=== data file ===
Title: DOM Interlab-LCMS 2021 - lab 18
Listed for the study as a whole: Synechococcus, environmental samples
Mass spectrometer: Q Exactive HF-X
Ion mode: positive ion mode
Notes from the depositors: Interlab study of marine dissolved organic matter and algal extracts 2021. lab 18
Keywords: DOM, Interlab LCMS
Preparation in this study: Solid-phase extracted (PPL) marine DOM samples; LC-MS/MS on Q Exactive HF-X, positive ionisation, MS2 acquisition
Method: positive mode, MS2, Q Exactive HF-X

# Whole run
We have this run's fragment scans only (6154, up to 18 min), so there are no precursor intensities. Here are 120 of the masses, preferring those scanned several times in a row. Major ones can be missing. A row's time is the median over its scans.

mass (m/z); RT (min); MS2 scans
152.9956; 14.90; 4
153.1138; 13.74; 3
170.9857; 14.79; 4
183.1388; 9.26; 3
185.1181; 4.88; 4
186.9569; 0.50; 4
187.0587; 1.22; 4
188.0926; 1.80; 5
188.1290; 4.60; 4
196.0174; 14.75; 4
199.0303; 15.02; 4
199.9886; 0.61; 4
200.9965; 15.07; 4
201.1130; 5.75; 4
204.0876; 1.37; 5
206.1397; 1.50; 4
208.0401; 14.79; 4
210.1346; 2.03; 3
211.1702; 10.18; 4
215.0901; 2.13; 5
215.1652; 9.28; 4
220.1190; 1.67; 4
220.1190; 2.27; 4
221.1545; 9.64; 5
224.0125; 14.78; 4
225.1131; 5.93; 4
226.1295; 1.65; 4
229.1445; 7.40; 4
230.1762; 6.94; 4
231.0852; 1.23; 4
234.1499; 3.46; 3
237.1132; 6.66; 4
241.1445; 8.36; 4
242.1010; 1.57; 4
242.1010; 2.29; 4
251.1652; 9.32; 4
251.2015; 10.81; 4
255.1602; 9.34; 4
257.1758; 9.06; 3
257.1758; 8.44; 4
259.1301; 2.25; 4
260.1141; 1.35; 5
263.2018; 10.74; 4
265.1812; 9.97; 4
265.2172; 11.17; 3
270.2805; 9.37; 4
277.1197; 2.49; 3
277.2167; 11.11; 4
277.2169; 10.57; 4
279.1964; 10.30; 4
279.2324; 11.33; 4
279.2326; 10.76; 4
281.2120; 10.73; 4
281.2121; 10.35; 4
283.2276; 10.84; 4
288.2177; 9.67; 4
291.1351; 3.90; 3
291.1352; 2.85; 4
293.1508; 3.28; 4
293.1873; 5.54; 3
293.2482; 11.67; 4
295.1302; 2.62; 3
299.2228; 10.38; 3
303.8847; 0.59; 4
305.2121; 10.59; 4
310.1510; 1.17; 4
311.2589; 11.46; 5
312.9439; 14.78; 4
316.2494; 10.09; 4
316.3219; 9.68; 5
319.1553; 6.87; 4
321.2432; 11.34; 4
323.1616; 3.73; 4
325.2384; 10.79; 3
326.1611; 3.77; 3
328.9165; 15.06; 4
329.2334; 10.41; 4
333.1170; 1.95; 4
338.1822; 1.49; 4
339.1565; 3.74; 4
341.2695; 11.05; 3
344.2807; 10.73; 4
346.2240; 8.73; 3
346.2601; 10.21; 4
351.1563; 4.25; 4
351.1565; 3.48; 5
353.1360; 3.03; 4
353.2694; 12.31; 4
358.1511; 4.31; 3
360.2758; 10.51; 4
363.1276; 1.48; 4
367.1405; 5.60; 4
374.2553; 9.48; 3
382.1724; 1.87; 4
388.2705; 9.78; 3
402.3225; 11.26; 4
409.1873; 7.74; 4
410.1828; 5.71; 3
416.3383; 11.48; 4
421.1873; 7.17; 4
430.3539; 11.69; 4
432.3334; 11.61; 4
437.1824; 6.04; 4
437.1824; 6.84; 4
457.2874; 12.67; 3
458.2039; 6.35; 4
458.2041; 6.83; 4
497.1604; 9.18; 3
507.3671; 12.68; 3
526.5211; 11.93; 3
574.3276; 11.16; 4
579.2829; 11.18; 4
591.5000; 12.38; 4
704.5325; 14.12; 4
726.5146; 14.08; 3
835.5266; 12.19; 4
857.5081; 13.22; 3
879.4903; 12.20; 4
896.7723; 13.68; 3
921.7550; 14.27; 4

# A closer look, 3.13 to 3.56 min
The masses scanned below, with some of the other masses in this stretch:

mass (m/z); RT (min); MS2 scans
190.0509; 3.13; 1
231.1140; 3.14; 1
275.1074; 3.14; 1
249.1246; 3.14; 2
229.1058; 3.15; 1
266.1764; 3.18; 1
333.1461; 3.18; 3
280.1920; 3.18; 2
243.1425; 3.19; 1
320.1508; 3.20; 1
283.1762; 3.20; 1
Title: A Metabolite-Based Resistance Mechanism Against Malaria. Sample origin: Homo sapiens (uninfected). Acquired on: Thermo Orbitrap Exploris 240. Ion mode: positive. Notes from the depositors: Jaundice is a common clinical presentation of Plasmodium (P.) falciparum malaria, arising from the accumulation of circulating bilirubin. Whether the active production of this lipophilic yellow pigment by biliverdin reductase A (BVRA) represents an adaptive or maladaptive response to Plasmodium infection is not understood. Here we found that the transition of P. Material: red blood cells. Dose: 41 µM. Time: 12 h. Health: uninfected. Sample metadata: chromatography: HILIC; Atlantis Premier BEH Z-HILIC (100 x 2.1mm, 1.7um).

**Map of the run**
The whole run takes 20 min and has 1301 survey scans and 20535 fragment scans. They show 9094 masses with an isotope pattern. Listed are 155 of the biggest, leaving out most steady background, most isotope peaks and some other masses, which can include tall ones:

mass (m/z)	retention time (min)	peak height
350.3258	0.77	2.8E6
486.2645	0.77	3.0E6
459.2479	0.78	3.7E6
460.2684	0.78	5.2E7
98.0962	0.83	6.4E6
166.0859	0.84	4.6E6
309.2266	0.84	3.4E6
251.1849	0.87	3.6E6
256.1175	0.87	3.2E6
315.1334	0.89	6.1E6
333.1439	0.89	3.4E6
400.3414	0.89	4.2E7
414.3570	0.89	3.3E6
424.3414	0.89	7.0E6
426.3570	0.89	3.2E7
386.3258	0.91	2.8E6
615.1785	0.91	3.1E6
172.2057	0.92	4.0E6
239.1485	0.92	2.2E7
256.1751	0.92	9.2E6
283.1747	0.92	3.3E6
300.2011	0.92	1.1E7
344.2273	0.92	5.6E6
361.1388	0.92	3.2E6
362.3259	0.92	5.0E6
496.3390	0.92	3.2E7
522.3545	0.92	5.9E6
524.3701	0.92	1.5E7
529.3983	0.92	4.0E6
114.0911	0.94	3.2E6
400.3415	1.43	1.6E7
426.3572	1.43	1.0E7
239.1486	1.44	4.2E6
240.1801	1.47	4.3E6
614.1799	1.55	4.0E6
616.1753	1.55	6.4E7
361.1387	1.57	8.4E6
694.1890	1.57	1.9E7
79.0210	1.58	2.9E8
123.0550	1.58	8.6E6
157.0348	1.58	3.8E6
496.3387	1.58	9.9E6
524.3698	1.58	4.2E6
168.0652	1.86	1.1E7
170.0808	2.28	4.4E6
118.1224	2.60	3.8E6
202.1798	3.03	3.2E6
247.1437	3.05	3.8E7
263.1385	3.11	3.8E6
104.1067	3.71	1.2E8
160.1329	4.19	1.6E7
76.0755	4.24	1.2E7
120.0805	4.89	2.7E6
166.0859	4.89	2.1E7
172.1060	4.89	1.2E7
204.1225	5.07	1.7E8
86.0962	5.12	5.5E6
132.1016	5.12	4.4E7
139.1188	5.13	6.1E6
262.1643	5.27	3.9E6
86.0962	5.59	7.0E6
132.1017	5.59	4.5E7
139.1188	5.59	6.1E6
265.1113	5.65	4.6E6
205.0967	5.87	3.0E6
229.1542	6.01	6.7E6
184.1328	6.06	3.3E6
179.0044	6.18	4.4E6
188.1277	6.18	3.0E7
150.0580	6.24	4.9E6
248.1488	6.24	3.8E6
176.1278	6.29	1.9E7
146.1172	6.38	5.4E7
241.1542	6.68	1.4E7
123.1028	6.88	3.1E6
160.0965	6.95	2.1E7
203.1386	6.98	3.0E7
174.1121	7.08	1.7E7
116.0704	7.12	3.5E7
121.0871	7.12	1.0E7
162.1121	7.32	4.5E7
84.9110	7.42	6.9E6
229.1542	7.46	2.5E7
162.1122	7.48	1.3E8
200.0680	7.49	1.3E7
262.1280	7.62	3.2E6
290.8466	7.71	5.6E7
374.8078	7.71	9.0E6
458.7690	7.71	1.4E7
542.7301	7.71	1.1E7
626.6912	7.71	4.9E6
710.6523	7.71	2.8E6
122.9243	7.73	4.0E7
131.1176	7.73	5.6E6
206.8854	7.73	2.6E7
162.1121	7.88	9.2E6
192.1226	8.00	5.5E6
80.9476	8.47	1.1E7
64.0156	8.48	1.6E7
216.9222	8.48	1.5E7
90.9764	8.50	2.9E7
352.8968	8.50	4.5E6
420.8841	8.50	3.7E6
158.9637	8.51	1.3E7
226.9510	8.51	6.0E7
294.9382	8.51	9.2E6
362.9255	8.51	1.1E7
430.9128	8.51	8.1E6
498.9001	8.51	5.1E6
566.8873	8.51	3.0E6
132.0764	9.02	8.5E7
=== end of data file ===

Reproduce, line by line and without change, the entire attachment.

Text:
Title: DOM Interlab-LCMS 2021 - lab 18
Listed for the study as a whole: Synechococcus, environmental samples
Mass spectrometer: Q Exactive HF-X
Ion mode: positive ion mode
Notes from the depositors: Interlab study of marine dissolved organic matter and algal extracts 2021. lab 18
Keywords: DOM, Interlab LCMS
Preparation in this study: Solid-phase extracted (PPL) marine DOM samples; LC-MS/MS on Q Exactive HF-X, positive ionisation, MS2 acquisition
Method: positive mode, MS2, Q Exactive HF-X

# Whole run
We have this run's fragment scans only (6154, up to 18 min), so there are no precursor intensities. Here are 120 of the masses, preferring those scanned several times in a row. Major ones can be missing. A row's time is the median over its scans.

mass (m/z); RT (min); MS2 scans
152.9956; 14.90; 4
153.1138; 13.74; 3
170.9857; 14.79; 4
183.1388; 9.26; 3
185.1181; 4.88; 4
186.9569; 0.50; 4
187.0587; 1.22; 4
188.0926; 1.80; 5
188.1290; 4.60; 4
196.0174; 14.75; 4
199.0303; 15.02; 4
199.9886; 0.61; 4
200.9965; 15.07; 4
201.1130; 5.75; 4
204.0876; 1.37; 5
206.1397; 1.50; 4
208.0401; 14.79; 4
210.1346; 2.03; 3
211.1702; 10.18; 4
215.0901; 2.13; 5
215.1652; 9.28; 4
220.1190; 1.67; 4
220.1190; 2.27; 4
221.1545; 9.64; 5
224.0125; 14.78; 4
225.1131; 5.93; 4
226.1295; 1.65; 4
229.1445; 7.40; 4
230.1762; 6.94; 4
231.0852; 1.23; 4
234.1499; 3.46; 3
237.1132; 6.66; 4
241.1445; 8.36; 4
242.1010; 1.57; 4
242.1010; 2.29; 4
251.1652; 9.32; 4
251.2015; 10.81; 4
255.1602; 9.34; 4
257.1758; 9.06; 3
257.1758; 8.44; 4
259.1301; 2.25; 4
260.1141; 1.35; 5
263.2018; 10.74; 4
265.1812; 9.97; 4
265.2172; 11.17; 3
270.2805; 9.37; 4
277.1197; 2.49; 3
277.2167; 11.11; 4
277.2169; 10.57; 4
279.1964; 10.30; 4
279.2324; 11.33; 4
279.2326; 10.76; 4
281.2120; 10.73; 4
281.2121; 10.35; 4
283.2276; 10.84; 4
288.2177; 9.67; 4
291.1351; 3.90; 3
291.1352; 2.85; 4
293.1508; 3.28; 4
293.1873; 5.54; 3
293.2482; 11.67; 4
295.1302; 2.62; 3
299.2228; 10.38; 3
303.8847; 0.59; 4
305.2121; 10.59; 4
310.1510; 1.17; 4
311.2589; 11.46; 5
312.9439; 14.78; 4
316.2494; 10.09; 4
316.3219; 9.68; 5
319.1553; 6.87; 4
321.2432; 11.34; 4
323.1616; 3.73; 4
325.2384; 10.79; 3
326.1611; 3.77; 3
328.9165; 15.06; 4
329.2334; 10.41; 4
333.1170; 1.95; 4
338.1822; 1.49; 4
339.1565; 3.74; 4
341.2695; 11.05; 3
344.2807; 10.73; 4
346.2240; 8.73; 3
346.2601; 10.21; 4
351.1563; 4.25; 4
351.1565; 3.48; 5
353.1360; 3.03; 4
353.2694; 12.31; 4
358.1511; 4.31; 3
360.2758; 10.51; 4
363.1276; 1.48; 4
367.1405; 5.60; 4
374.2553; 9.48; 3
382.1724; 1.87; 4
388.2705; 9.78; 3
402.3225; 11.26; 4
409.1873; 7.74; 4
410.1828; 5.71; 3
416.3383; 11.48; 4
421.1873; 7.17; 4
430.3539; 11.69; 4
432.3334; 11.61; 4
437.1824; 6.04; 4
437.1824; 6.84; 4
457.2874; 12.67; 3
458.2039; 6.35; 4
458.2041; 6.83; 4
497.1604; 9.18; 3
507.3671; 12.68; 3
526.5211; 11.93; 3
574.3276; 11.16; 4
579.2829; 11.18; 4
591.5000; 12.38; 4
704.5325; 14.12; 4
726.5146; 14.08; 3
835.5266; 12.19; 4
857.5081; 13.22; 3
879.4903; 12.20; 4
896.7723; 13.68; 3
921.7550; 14.27; 4

# A closer look, 3.13 to 3.56 min
The masses scanned below, with some of the other masses in this stretch:

mass (m/z); RT (min); MS2 scans
190.0509; 3.13; 1
231.1140; 3.14; 1
275.1074; 3.14; 1
249.1246; 3.14; 2
229.1058; 3.15; 1
266.1764; 3.18; 1
333.1461; 3.18; 3
280.1920; 3.18; 2
243.1425; 3.19; 1
320.1508; 3.20; 1
283.1762; 3.20; 1
Title: A Metabolite-Based Resistance Mechanism Against Malaria. Sample origin: Homo sapiens (uninfected). Acquired on: Thermo Orbitrap Exploris 240. Ion mode: positive. Notes from the depositors: Jaundice is a common clinical presentation of Plasmodium (P.) falciparum malaria, arising from the accumulation of circulating bilirubin. Whether the active production of this lipophilic yellow pigment by biliverdin reductase A (BVRA) represents an adaptive or maladaptive response to Plasmodium infection is not understood. Here we found that the transition of P. Material: red blood cells. Dose: 41 µM. Time: 12 h. Health: uninfected. Sample metadata: chromatography: HILIC; Atlantis Premier BEH Z-HILIC (100 x 2.1mm, 1.7um).

**Map of the run**
The whole run takes 20 min and has 1301 survey scans and 20535 fragment scans. They show 9094 masses with an isotope pattern. Listed are 155 of the biggest, leaving out most steady background, most isotope peaks and some other masses, which can include tall ones:

mass (m/z)	retention time (min)	peak height
350.3258	0.77	2.8E6
486.2645	0.77	3.0E6
459.2479	0.78	3.7E6
460.2684	0.78	5.2E7
98.0962	0.83	6.4E6
166.0859	0.84	4.6E6
309.2266	0.84	3.4E6
251.1849	0.87	3.6E6
256.1175	0.87	3.2E6
315.1334	0.89	6.1E6
333.1439	0.89	3.4E6
400.3414	0.89	4.2E7
414.3570	0.89	3.3E6
424.3414	0.89	7.0E6
426.3570	0.89	3.2E7
386.3258	0.91	2.8E6
615.1785	0.91	3.1E6
172.2057	0.92	4.0E6
239.1485	0.92	2.2E7
256.1751	0.92	9.2E6
283.1747	0.92	3.3E6
300.2011	0.92	1.1E7
344.2273	0.92	5.6E6
361.1388	0.92	3.2E6
362.3259	0.92	5.0E6
496.3390	0.92	3.2E7
522.3545	0.92	5.9E6
524.3701	0.92	1.5E7
529.3983	0.92	4.0E6
114.0911	0.94	3.2E6
400.3415	1.43	1.6E7
426.3572	1.43	1.0E7
239.1486	1.44	4.2E6
240.1801	1.47	4.3E6
614.1799	1.55	4.0E6
616.1753	1.55	6.4E7
361.1387	1.57	8.4E6
694.1890	1.57	1.9E7
79.0210	1.58	2.9E8
123.0550	1.58	8.6E6
157.0348	1.58	3.8E6
496.3387	1.58	9.9E6
524.3698	1.58	4.2E6
168.0652	1.86	1.1E7
170.0808	2.28	4.4E6
118.1224	2.60	3.8E6
202.1798	3.03	3.2E6
247.1437	3.05	3.8E7
263.1385	3.11	3.8E6
104.1067	3.71	1.2E8
160.1329	4.19	1.6E7
76.0755	4.24	1.2E7
120.0805	4.89	2.7E6
166.0859	4.89	2.1E7
172.1060	4.89	1.2E7
204.1225	5.07	1.7E8
86.0962	5.12	5.5E6
132.1016	5.12	4.4E7
139.1188	5.13	6.1E6
262.1643	5.27	3.9E6
86.0962	5.59	7.0E6
132.1017	5.59	4.5E7
139.1188	5.59	6.1E6
265.1113	5.65	4.6E6
205.0967	5.87	3.0E6
229.1542	6.01	6.7E6
184.1328	6.06	3.3E6
179.0044	6.18	4.4E6
188.1277	6.18	3.0E7
150.0580	6.24	4.9E6
248.1488	6.24	3.8E6
176.1278	6.29	1.9E7
146.1172	6.38	5.4E7
241.1542	6.68	1.4E7
123.1028	6.88	3.1E6
160.0965	6.95	2.1E7
203.1386	6.98	3.0E7
174.1121	7.08	1.7E7
116.0704	7.12	3.5E7
121.0871	7.12	1.0E7
162.1121	7.32	4.5E7
84.9110	7.42	6.9E6
229.1542	7.46	2.5E7
162.1122	7.48	1.3E8
200.0680	7.49	1.3E7
262.1280	7.62	3.2E6
290.8466	7.71	5.6E7
374.8078	7.71	9.0E6
458.7690	7.71	1.4E7
542.7301	7.71	1.1E7
626.6912	7.71	4.9E6
710.6523	7.71	2.8E6
122.9243	7.73	4.0E7
131.1176	7.73	5.6E6
206.8854	7.73	2.6E7
162.1121	7.88	9.2E6
192.1226	8.00	5.5E6
80.9476	8.47	1.1E7
64.0156	8.48	1.6E7
216.9222	8.48	1.5E7
90.9764	8.50	2.9E7
352.8968	8.50	4.5E6
420.8841	8.50	3.7E6
158.9637	8.51	1.3E7
226.9510	8.51	6.0E7
294.9382	8.51	9.2E6
362.9255	8.51	1.1E7
430.9128	8.51	8.1E6
498.9001	8.51	5.1E6
566.8873	8.51	3.0E6
132.0764	9.02	8.5E7